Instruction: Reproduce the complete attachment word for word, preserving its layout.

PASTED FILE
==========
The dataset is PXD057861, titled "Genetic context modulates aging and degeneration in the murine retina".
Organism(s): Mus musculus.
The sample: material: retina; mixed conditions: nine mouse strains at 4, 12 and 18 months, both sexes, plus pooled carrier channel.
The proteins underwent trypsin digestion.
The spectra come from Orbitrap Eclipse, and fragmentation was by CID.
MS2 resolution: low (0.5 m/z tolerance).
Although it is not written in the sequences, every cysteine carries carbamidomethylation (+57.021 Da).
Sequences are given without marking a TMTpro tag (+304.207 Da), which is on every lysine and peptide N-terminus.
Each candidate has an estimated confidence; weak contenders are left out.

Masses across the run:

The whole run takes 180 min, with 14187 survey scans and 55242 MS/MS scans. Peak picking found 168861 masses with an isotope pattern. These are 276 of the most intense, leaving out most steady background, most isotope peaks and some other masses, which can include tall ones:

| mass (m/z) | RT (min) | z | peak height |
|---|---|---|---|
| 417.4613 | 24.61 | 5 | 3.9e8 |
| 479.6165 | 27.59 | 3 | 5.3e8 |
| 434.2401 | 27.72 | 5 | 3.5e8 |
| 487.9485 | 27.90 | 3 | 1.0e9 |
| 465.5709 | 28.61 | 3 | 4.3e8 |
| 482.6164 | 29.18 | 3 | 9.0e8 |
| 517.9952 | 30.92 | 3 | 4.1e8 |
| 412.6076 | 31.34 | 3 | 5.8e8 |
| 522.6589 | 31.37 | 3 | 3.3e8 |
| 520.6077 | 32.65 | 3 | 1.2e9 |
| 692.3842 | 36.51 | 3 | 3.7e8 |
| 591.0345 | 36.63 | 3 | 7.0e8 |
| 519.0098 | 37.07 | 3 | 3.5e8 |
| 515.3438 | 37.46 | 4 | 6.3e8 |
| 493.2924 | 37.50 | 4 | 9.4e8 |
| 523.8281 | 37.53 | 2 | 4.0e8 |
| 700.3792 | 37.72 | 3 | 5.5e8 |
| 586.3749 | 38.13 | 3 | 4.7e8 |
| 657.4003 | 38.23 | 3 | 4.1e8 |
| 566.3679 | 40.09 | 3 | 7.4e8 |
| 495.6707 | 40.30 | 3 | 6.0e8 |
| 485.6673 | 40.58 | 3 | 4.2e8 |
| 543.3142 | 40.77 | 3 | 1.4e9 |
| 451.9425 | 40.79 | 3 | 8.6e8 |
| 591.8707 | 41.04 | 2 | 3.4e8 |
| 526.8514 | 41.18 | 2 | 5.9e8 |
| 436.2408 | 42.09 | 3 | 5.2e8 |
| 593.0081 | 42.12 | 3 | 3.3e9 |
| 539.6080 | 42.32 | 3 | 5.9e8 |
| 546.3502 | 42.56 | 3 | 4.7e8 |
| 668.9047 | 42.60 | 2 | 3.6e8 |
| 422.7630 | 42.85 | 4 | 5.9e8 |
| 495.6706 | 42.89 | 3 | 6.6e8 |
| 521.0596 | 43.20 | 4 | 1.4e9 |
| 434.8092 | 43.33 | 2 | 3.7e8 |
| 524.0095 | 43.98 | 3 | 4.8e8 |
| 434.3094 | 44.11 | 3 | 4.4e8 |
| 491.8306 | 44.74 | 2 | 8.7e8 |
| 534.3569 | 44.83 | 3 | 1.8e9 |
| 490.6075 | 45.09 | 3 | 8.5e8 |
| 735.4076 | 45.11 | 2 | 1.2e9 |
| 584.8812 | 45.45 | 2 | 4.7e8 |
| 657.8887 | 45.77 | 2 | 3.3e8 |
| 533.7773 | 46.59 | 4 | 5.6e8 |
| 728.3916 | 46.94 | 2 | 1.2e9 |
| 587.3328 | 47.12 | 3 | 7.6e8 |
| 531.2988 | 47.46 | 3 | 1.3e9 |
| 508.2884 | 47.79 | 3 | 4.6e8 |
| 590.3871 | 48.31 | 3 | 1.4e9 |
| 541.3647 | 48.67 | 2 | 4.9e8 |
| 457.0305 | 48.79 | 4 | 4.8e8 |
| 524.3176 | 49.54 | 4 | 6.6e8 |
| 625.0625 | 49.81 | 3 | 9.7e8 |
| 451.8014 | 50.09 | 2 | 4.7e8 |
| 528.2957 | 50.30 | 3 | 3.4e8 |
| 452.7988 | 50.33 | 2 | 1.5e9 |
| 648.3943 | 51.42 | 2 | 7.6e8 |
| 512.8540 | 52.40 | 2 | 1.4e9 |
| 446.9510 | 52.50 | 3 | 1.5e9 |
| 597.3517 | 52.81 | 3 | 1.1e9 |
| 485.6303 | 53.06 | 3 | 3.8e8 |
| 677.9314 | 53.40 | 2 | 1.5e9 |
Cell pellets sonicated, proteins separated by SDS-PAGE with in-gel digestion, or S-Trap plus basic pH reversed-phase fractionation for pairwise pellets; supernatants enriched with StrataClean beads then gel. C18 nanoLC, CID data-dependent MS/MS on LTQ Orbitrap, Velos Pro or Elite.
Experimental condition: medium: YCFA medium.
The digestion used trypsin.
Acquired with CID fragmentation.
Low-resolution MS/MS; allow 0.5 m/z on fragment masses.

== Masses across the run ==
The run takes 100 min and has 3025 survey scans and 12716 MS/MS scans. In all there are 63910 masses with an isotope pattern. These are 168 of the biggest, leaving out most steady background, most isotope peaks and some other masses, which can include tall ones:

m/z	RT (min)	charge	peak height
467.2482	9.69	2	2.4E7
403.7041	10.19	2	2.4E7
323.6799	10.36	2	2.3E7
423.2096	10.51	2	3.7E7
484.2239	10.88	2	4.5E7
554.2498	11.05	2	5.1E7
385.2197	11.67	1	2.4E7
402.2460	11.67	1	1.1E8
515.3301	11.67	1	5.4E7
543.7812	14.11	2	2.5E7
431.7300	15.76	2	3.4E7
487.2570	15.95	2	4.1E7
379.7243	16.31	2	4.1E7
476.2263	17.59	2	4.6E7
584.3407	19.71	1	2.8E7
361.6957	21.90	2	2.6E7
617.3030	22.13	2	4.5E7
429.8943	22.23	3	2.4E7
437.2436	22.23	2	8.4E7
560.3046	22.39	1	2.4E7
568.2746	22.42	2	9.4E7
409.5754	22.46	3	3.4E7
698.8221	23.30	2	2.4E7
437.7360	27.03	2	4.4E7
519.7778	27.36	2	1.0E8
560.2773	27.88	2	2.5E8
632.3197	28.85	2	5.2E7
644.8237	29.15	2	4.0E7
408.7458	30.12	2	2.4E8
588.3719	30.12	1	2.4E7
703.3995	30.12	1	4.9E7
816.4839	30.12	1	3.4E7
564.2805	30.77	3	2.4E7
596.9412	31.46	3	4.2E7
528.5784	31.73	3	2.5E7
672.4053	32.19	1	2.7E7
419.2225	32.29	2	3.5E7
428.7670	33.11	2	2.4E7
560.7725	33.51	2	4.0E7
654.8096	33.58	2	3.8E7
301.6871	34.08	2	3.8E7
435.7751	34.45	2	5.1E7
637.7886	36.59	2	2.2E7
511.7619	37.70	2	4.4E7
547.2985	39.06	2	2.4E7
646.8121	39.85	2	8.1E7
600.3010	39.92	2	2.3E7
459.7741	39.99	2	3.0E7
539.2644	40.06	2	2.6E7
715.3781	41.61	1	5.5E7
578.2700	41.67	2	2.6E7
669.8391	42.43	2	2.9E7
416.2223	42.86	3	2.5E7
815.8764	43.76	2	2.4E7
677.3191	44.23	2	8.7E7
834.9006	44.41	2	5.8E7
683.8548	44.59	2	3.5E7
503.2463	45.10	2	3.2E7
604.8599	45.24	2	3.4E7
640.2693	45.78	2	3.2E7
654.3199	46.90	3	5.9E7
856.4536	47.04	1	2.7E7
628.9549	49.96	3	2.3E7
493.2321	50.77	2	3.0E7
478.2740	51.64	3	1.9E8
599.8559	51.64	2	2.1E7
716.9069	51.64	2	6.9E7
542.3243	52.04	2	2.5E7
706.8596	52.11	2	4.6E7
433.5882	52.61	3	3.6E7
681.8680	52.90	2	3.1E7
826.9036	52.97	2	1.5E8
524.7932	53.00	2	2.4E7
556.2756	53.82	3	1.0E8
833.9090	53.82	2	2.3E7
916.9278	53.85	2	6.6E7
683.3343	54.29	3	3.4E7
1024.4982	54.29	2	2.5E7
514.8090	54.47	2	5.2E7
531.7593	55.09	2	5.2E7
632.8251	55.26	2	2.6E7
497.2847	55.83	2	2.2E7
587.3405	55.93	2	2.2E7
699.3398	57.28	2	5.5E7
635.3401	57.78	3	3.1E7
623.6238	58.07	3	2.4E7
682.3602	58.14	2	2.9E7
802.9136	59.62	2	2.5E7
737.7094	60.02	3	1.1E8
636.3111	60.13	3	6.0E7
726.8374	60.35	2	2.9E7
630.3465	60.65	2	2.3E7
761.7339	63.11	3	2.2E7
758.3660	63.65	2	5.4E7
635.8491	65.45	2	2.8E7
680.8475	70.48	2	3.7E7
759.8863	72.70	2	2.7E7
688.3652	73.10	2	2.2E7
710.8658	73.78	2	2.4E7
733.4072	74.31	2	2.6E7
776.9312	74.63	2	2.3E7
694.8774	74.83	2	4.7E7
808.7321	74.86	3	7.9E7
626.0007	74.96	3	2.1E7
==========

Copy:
The dataset is PXD057861, titled "Genetic context modulates aging and degeneration in the murine retina".
Organism(s): Mus musculus.
The sample: material: retina; mixed conditions: nine mouse strains at 4, 12 and 18 months, both sexes, plus pooled carrier channel.
The proteins underwent trypsin digestion.
The spectra come from Orbitrap Eclipse, and fragmentation was by CID.
MS2 resolution: low (0.5 m/z tolerance).
Although it is not written in the sequences, every cysteine carries carbamidomethylation (+57.021 Da).
Sequences are given without marking a TMTpro tag (+304.207 Da), which is on every lysine and peptide N-terminus.
Each candidate has an estimated confidence; weak contenders are left out.

Masses across the run:

The whole run takes 180 min, with 14187 survey scans and 55242 MS/MS scans. Peak picking found 168861 masses with an isotope pattern. These are 276 of the most intense, leaving out most steady background, most isotope peaks and some other masses, which can include tall ones:

| mass (m/z) | RT (min) | z | peak height |
|---|---|---|---|
| 417.4613 | 24.61 | 5 | 3.9e8 |
| 479.6165 | 27.59 | 3 | 5.3e8 |
| 434.2401 | 27.72 | 5 | 3.5e8 |
| 487.9485 | 27.90 | 3 | 1.0e9 |
| 465.5709 | 28.61 | 3 | 4.3e8 |
| 482.6164 | 29.18 | 3 | 9.0e8 |
| 517.9952 | 30.92 | 3 | 4.1e8 |
| 412.6076 | 31.34 | 3 | 5.8e8 |
| 522.6589 | 31.37 | 3 | 3.3e8 |
| 520.6077 | 32.65 | 3 | 1.2e9 |
| 692.3842 | 36.51 | 3 | 3.7e8 |
| 591.0345 | 36.63 | 3 | 7.0e8 |
| 519.0098 | 37.07 | 3 | 3.5e8 |
| 515.3438 | 37.46 | 4 | 6.3e8 |
| 493.2924 | 37.50 | 4 | 9.4e8 |
| 523.8281 | 37.53 | 2 | 4.0e8 |
| 700.3792 | 37.72 | 3 | 5.5e8 |
| 586.3749 | 38.13 | 3 | 4.7e8 |
| 657.4003 | 38.23 | 3 | 4.1e8 |
| 566.3679 | 40.09 | 3 | 7.4e8 |
| 495.6707 | 40.30 | 3 | 6.0e8 |
| 485.6673 | 40.58 | 3 | 4.2e8 |
| 543.3142 | 40.77 | 3 | 1.4e9 |
| 451.9425 | 40.79 | 3 | 8.6e8 |
| 591.8707 | 41.04 | 2 | 3.4e8 |
| 526.8514 | 41.18 | 2 | 5.9e8 |
| 436.2408 | 42.09 | 3 | 5.2e8 |
| 593.0081 | 42.12 | 3 | 3.3e9 |
| 539.6080 | 42.32 | 3 | 5.9e8 |
| 546.3502 | 42.56 | 3 | 4.7e8 |
| 668.9047 | 42.60 | 2 | 3.6e8 |
| 422.7630 | 42.85 | 4 | 5.9e8 |
| 495.6706 | 42.89 | 3 | 6.6e8 |
| 521.0596 | 43.20 | 4 | 1.4e9 |
| 434.8092 | 43.33 | 2 | 3.7e8 |
| 524.0095 | 43.98 | 3 | 4.8e8 |
| 434.3094 | 44.11 | 3 | 4.4e8 |
| 491.8306 | 44.74 | 2 | 8.7e8 |
| 534.3569 | 44.83 | 3 | 1.8e9 |
| 490.6075 | 45.09 | 3 | 8.5e8 |
| 735.4076 | 45.11 | 2 | 1.2e9 |
| 584.8812 | 45.45 | 2 | 4.7e8 |
| 657.8887 | 45.77 | 2 | 3.3e8 |
| 533.7773 | 46.59 | 4 | 5.6e8 |
| 728.3916 | 46.94 | 2 | 1.2e9 |
| 587.3328 | 47.12 | 3 | 7.6e8 |
| 531.2988 | 47.46 | 3 | 1.3e9 |
| 508.2884 | 47.79 | 3 | 4.6e8 |
| 590.3871 | 48.31 | 3 | 1.4e9 |
| 541.3647 | 48.67 | 2 | 4.9e8 |
| 457.0305 | 48.79 | 4 | 4.8e8 |
| 524.3176 | 49.54 | 4 | 6.6e8 |
| 625.0625 | 49.81 | 3 | 9.7e8 |
| 451.8014 | 50.09 | 2 | 4.7e8 |
| 528.2957 | 50.30 | 3 | 3.4e8 |
| 452.7988 | 50.33 | 2 | 1.5e9 |
| 648.3943 | 51.42 | 2 | 7.6e8 |
| 512.8540 | 52.40 | 2 | 1.4e9 |
| 446.9510 | 52.50 | 3 | 1.5e9 |
| 597.3517 | 52.81 | 3 | 1.1e9 |
| 485.6303 | 53.06 | 3 | 3.8e8 |
| 677.9314 | 53.40 | 2 | 1.5e9 |
Cell pellets sonicated, proteins separated by SDS-PAGE with in-gel digestion, or S-Trap plus basic pH reversed-phase fractionation for pairwise pellets; supernatants enriched with StrataClean beads then gel. C18 nanoLC, CID data-dependent MS/MS on LTQ Orbitrap, Velos Pro or Elite.
Experimental condition: medium: YCFA medium.
The digestion used trypsin.
Acquired with CID fragmentation.
Low-resolution MS/MS; allow 0.5 m/z on fragment masses.

== Masses across the run ==
The run takes 100 min and has 3025 survey scans and 12716 MS/MS scans. In all there are 63910 masses with an isotope pattern. These are 168 of the biggest, leaving out most steady background, most isotope peaks and some other masses, which can include tall ones:

m/z	RT (min)	charge	peak height
467.2482	9.69	2	2.4E7
403.7041	10.19	2	2.4E7
323.6799	10.36	2	2.3E7
423.2096	10.51	2	3.7E7
484.2239	10.88	2	4.5E7
554.2498	11.05	2	5.1E7
385.2197	11.67	1	2.4E7
402.2460	11.67	1	1.1E8
515.3301	11.67	1	5.4E7
543.7812	14.11	2	2.5E7
431.7300	15.76	2	3.4E7
487.2570	15.95	2	4.1E7
379.7243	16.31	2	4.1E7
476.2263	17.59	2	4.6E7
584.3407	19.71	1	2.8E7
361.6957	21.90	2	2.6E7
617.3030	22.13	2	4.5E7
429.8943	22.23	3	2.4E7
437.2436	22.23	2	8.4E7
560.3046	22.39	1	2.4E7
568.2746	22.42	2	9.4E7
409.5754	22.46	3	3.4E7
698.8221	23.30	2	2.4E7
437.7360	27.03	2	4.4E7
519.7778	27.36	2	1.0E8
560.2773	27.88	2	2.5E8
632.3197	28.85	2	5.2E7
644.8237	29.15	2	4.0E7
408.7458	30.12	2	2.4E8
588.3719	30.12	1	2.4E7
703.3995	30.12	1	4.9E7
816.4839	30.12	1	3.4E7
564.2805	30.77	3	2.4E7
596.9412	31.46	3	4.2E7
528.5784	31.73	3	2.5E7
672.4053	32.19	1	2.7E7
419.2225	32.29	2	3.5E7
428.7670	33.11	2	2.4E7
560.7725	33.51	2	4.0E7
654.8096	33.58	2	3.8E7
301.6871	34.08	2	3.8E7
435.7751	34.45	2	5.1E7
637.7886	36.59	2	2.2E7
511.7619	37.70	2	4.4E7
547.2985	39.06	2	2.4E7
646.8121	39.85	2	8.1E7
600.3010	39.92	2	2.3E7
459.7741	39.99	2	3.0E7
539.2644	40.06	2	2.6E7
715.3781	41.61	1	5.5E7
578.2700	41.67	2	2.6E7
669.8391	42.43	2	2.9E7
416.2223	42.86	3	2.5E7
815.8764	43.76	2	2.4E7
677.3191	44.23	2	8.7E7
834.9006	44.41	2	5.8E7
683.8548	44.59	2	3.5E7
503.2463	45.10	2	3.2E7
604.8599	45.24	2	3.4E7
640.2693	45.78	2	3.2E7
654.3199	46.90	3	5.9E7
856.4536	47.04	1	2.7E7
628.9549	49.96	3	2.3E7
493.2321	50.77	2	3.0E7
478.2740	51.64	3	1.9E8
599.8559	51.64	2	2.1E7
716.9069	51.64	2	6.9E7
542.3243	52.04	2	2.5E7
706.8596	52.11	2	4.6E7
433.5882	52.61	3	3.6E7
681.8680	52.90	2	3.1E7
826.9036	52.97	2	1.5E8
524.7932	53.00	2	2.4E7
556.2756	53.82	3	1.0E8
833.9090	53.82	2	2.3E7
916.9278	53.85	2	6.6E7
683.3343	54.29	3	3.4E7
1024.4982	54.29	2	2.5E7
514.8090	54.47	2	5.2E7
531.7593	55.09	2	5.2E7
632.8251	55.26	2	2.6E7
497.2847	55.83	2	2.2E7
587.3405	55.93	2	2.2E7
699.3398	57.28	2	5.5E7
635.3401	57.78	3	3.1E7
623.6238	58.07	3	2.4E7
682.3602	58.14	2	2.9E7
802.9136	59.62	2	2.5E7
737.7094	60.02	3	1.1E8
636.3111	60.13	3	6.0E7
726.8374	60.35	2	2.9E7
630.3465	60.65	2	2.3E7
761.7339	63.11	3	2.2E7
758.3660	63.65	2	5.4E7
635.8491	65.45	2	2.8E7
680.8475	70.48	2	3.7E7
759.8863	72.70	2	2.7E7
688.3652	73.10	2	2.2E7
710.8658	73.78	2	2.4E7
733.4072	74.31	2	2.6E7
776.9312	74.63	2	2.3E7
694.8774	74.83	2	4.7E7
808.7321	74.86	3	7.9E7
626.0007	74.96	3	2.1E7